By Samantha Bookman
When Maker Studios was sold to Disney for a record $900 million (if the final payout holds), the gauntlet finally was thrown down on how much investors and media giants would be willing to spend on multichannel networks, some of the newest disruptors in the online video space.
There was only one catch: MCNs are part of YouTube's website, and not offered anywhere else. While this doesn't necessarily limit media companies from promoting and creating popular content, some are reportedly balking at the idea of paying big dollars when YouTube gets the majority of views--and a big chunk of the advertising revenue.
It wasn't until September that Fullscreen was acquired by Otter Media, the AT&T-Chernin Group joint venture, for a reported $200 million to $300 million sale price. The deal took place months after Fullscreen revealed it had hired an outside firm to explore options for being acquired and after it was rumored that Time Warner Inc. backed away from a potential acquisition.
Ad revenue sharing on YouTube. (Source: JW Player, The Future of Online Video: Multi-Channel Video Strategy, March 2014)
But it's not just the big players that are looking for a way to increase their share of revenues. For smaller MCNs and for individual content creators, YouTube is a challenging space to turn a profit.
Google's video giant takes a 45 percent cut of content creators' ad revenues right off the top. Multichannel networks then take a cut from their members, leaving individual channels with as little as 33 percent of ad revenue in many cases. Furthermore, creators have limited control over the types of ads that display over their content, which can drive down clicks and earnings.
Enter the next generation of online distributors: companies that are providing ways for content creators, from large enterprise-level MCNs to individual producers, to post and publicize their videos beyond YouTube.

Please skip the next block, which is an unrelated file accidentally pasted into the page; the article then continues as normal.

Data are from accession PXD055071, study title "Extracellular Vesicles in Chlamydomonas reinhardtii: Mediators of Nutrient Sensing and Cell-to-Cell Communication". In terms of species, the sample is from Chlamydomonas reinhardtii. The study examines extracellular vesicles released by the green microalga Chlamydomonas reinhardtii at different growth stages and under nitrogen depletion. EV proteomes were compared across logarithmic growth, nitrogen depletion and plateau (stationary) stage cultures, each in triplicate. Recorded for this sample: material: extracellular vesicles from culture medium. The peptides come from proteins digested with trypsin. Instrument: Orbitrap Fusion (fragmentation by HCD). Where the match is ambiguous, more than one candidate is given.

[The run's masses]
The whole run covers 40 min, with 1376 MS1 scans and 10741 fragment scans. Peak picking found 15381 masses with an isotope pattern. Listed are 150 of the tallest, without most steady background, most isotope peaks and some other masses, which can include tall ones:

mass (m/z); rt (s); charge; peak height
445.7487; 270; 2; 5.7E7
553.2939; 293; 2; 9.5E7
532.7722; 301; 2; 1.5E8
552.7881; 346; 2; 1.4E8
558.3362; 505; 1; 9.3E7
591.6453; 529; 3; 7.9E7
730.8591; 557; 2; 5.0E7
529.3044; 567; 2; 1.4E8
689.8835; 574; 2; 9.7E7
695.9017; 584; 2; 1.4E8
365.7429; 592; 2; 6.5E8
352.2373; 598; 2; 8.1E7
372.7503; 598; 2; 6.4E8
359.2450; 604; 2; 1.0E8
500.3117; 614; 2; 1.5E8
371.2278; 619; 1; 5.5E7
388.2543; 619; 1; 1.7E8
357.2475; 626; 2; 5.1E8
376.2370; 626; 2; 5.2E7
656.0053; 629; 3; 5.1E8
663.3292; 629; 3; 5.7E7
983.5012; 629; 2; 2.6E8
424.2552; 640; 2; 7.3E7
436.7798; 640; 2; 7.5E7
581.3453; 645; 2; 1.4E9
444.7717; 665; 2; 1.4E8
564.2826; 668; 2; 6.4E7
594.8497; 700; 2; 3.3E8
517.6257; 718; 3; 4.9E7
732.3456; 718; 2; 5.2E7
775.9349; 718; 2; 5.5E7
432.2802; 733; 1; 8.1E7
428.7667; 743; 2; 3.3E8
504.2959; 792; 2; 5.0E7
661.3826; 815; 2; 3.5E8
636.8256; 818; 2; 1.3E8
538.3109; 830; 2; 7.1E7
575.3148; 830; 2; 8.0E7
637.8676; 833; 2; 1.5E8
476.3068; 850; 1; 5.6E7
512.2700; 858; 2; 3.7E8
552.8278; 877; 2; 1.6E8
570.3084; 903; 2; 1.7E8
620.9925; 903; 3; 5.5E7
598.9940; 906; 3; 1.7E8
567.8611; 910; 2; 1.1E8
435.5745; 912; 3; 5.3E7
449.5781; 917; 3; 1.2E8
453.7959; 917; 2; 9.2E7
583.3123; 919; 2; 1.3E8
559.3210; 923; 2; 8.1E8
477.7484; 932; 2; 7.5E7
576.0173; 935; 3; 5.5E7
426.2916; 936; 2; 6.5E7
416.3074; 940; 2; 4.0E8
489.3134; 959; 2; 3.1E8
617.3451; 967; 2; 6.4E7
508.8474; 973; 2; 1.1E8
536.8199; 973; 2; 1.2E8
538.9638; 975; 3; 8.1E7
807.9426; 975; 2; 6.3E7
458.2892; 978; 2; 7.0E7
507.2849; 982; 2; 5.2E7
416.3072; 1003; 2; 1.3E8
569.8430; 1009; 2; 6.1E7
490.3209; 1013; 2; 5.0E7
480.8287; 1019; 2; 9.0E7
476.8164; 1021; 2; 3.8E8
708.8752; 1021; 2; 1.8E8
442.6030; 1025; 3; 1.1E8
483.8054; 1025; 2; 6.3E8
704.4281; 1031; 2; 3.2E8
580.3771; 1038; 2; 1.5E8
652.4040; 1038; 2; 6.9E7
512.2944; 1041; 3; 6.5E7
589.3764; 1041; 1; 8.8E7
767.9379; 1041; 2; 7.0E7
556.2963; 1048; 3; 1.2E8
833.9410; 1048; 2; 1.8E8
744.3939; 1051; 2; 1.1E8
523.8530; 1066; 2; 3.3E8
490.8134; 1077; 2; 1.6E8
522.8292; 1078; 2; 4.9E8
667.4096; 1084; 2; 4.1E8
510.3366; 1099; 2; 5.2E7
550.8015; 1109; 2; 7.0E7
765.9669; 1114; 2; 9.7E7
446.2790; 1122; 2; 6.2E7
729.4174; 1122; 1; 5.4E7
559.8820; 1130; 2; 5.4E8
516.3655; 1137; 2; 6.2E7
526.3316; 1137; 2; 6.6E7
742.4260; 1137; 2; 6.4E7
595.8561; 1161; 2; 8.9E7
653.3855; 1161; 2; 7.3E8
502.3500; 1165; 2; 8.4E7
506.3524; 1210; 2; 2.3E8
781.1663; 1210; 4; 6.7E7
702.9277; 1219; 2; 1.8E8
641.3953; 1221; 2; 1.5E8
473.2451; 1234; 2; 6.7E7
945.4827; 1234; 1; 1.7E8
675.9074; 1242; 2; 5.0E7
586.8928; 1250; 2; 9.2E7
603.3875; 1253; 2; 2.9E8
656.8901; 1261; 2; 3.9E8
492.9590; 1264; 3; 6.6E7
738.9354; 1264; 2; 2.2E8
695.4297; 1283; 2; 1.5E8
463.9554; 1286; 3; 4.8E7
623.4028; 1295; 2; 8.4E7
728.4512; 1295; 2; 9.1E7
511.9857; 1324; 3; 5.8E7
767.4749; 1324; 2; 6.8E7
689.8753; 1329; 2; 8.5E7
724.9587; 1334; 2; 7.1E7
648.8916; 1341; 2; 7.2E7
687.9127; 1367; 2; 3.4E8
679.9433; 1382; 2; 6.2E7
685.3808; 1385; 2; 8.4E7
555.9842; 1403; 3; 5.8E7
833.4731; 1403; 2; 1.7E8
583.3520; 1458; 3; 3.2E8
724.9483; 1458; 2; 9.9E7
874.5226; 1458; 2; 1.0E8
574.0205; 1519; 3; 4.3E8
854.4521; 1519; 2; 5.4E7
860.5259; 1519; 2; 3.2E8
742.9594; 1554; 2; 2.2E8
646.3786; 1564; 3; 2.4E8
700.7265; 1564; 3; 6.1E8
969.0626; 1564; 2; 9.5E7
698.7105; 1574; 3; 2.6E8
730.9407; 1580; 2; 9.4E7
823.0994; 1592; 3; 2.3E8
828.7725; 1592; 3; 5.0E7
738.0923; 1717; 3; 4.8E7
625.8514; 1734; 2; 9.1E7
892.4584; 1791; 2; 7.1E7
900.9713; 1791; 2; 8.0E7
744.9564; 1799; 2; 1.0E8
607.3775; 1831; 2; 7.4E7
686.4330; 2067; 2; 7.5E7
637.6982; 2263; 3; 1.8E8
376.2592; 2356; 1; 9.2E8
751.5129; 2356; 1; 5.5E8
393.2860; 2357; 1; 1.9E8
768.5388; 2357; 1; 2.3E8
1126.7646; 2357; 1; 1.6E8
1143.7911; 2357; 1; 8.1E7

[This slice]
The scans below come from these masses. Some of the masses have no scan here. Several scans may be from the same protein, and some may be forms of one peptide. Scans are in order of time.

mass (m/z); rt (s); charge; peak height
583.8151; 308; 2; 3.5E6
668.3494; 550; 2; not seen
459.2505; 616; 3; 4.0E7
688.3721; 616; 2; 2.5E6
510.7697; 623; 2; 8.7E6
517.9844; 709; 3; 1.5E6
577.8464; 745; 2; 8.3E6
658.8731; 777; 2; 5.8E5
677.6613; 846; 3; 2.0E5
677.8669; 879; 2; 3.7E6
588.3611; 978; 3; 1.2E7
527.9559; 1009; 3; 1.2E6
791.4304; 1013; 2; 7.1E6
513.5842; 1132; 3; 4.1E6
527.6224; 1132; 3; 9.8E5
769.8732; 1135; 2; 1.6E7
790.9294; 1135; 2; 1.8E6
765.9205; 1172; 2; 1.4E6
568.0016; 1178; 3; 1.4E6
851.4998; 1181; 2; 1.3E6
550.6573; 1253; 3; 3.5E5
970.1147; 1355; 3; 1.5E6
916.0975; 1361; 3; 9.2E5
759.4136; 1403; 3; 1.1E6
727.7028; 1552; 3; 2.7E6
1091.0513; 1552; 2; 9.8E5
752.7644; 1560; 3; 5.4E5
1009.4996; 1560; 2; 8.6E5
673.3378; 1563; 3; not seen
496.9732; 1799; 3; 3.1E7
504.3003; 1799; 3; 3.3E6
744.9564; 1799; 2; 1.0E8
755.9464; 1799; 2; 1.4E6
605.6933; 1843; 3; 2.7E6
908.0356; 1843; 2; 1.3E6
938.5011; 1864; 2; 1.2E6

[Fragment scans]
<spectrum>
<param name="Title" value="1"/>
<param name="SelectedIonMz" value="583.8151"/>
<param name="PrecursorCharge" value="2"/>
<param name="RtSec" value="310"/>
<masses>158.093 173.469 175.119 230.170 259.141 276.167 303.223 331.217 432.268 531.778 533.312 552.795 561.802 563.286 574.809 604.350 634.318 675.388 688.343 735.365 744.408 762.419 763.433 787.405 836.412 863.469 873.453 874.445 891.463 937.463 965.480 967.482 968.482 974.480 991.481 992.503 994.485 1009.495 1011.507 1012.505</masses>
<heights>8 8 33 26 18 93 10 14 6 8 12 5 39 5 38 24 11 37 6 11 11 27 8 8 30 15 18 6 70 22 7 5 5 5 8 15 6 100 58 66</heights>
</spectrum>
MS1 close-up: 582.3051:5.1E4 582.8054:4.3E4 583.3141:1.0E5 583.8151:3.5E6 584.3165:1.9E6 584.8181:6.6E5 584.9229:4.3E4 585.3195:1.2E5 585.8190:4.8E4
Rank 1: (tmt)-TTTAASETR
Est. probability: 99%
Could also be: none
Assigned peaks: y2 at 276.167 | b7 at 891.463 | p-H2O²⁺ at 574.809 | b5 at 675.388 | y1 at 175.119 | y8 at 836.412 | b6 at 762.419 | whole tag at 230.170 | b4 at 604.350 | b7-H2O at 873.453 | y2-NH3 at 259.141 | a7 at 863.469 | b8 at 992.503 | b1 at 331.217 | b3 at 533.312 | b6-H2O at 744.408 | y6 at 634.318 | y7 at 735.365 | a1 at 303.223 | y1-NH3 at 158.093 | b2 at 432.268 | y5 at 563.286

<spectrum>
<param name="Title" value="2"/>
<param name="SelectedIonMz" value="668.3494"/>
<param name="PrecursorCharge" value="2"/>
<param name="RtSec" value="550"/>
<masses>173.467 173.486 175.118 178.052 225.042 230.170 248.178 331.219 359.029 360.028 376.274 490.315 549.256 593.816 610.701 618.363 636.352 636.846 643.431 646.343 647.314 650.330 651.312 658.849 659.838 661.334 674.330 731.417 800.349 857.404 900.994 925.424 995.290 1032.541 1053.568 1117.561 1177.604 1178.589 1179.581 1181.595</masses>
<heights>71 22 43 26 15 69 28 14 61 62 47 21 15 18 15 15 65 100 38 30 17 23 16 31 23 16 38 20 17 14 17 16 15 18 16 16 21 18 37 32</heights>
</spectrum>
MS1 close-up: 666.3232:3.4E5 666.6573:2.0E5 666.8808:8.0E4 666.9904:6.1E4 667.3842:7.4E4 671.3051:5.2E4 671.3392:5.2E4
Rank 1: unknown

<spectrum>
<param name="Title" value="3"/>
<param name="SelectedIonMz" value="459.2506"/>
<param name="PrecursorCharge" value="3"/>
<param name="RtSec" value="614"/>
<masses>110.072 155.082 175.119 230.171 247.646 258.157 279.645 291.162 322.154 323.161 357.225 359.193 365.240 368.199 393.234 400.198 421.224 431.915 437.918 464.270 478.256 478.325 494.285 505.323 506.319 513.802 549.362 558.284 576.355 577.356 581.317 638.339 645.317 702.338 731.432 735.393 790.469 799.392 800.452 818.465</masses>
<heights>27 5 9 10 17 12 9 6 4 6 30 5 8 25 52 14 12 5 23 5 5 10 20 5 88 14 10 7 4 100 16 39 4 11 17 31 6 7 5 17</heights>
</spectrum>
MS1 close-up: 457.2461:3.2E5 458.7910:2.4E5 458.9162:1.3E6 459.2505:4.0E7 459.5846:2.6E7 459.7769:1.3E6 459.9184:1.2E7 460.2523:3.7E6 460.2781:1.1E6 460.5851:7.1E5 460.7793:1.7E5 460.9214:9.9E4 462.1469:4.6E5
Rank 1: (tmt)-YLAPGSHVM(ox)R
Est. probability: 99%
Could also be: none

Vimeo is probably the first alternative video-upload site creators think of when they're looking for a platform outside of YouTube to upload and showcase their work. Its service is open to anyone, and offers both free, ad-supported video hosting and paid hosting--giving producers and distributors a place to showcase videos without relying on their own infrastructure.
Likewise, video platform Dailymotion is one of the largest upload services in the world. But there are other alternatives available for both enterprises needing big scale and reach, and for smaller producers looking for an affordable start.
We take a look at two online video market players that are giving online video entrants new avenues to promote, distribute and monetize their work.
The game changer: JW Player
In mid-July, GenXers were surprised to find, springing up across their Facebook pages, a Weird Al Yankovic music video they hadn't seen before. The song was "Tacky," a parody of Pharrell Williams' "Happy," and featured Yankovic and a host of other social misfits waltzing through a landscape in their loudest outfits.
While "Tacky" quickly went viral, its rise didn't start on YouTube. The video was released through the Nerdist website, via a custom-branded video player provided by JW Player.
Jeroen Wijering, creator and co-founder, shows off JW Player's mobile capability in a promotional video. (Source: jwplayer.com)
Nerdist had a successful YouTube channel with more than 800,000 unique monthly views from visitors watching podcasts and videos provided by founder Chris Hardwick and staff. But sending visitors from its website over to YouTube to watch videos did not make sense, especially with the company wanting to increase its site traffic in the wake of a major redesign. And Nerdist wanted more control over its videos' functionality, as well as a brand-specific look to the player, better-targeted advertising, and more advertising revenue.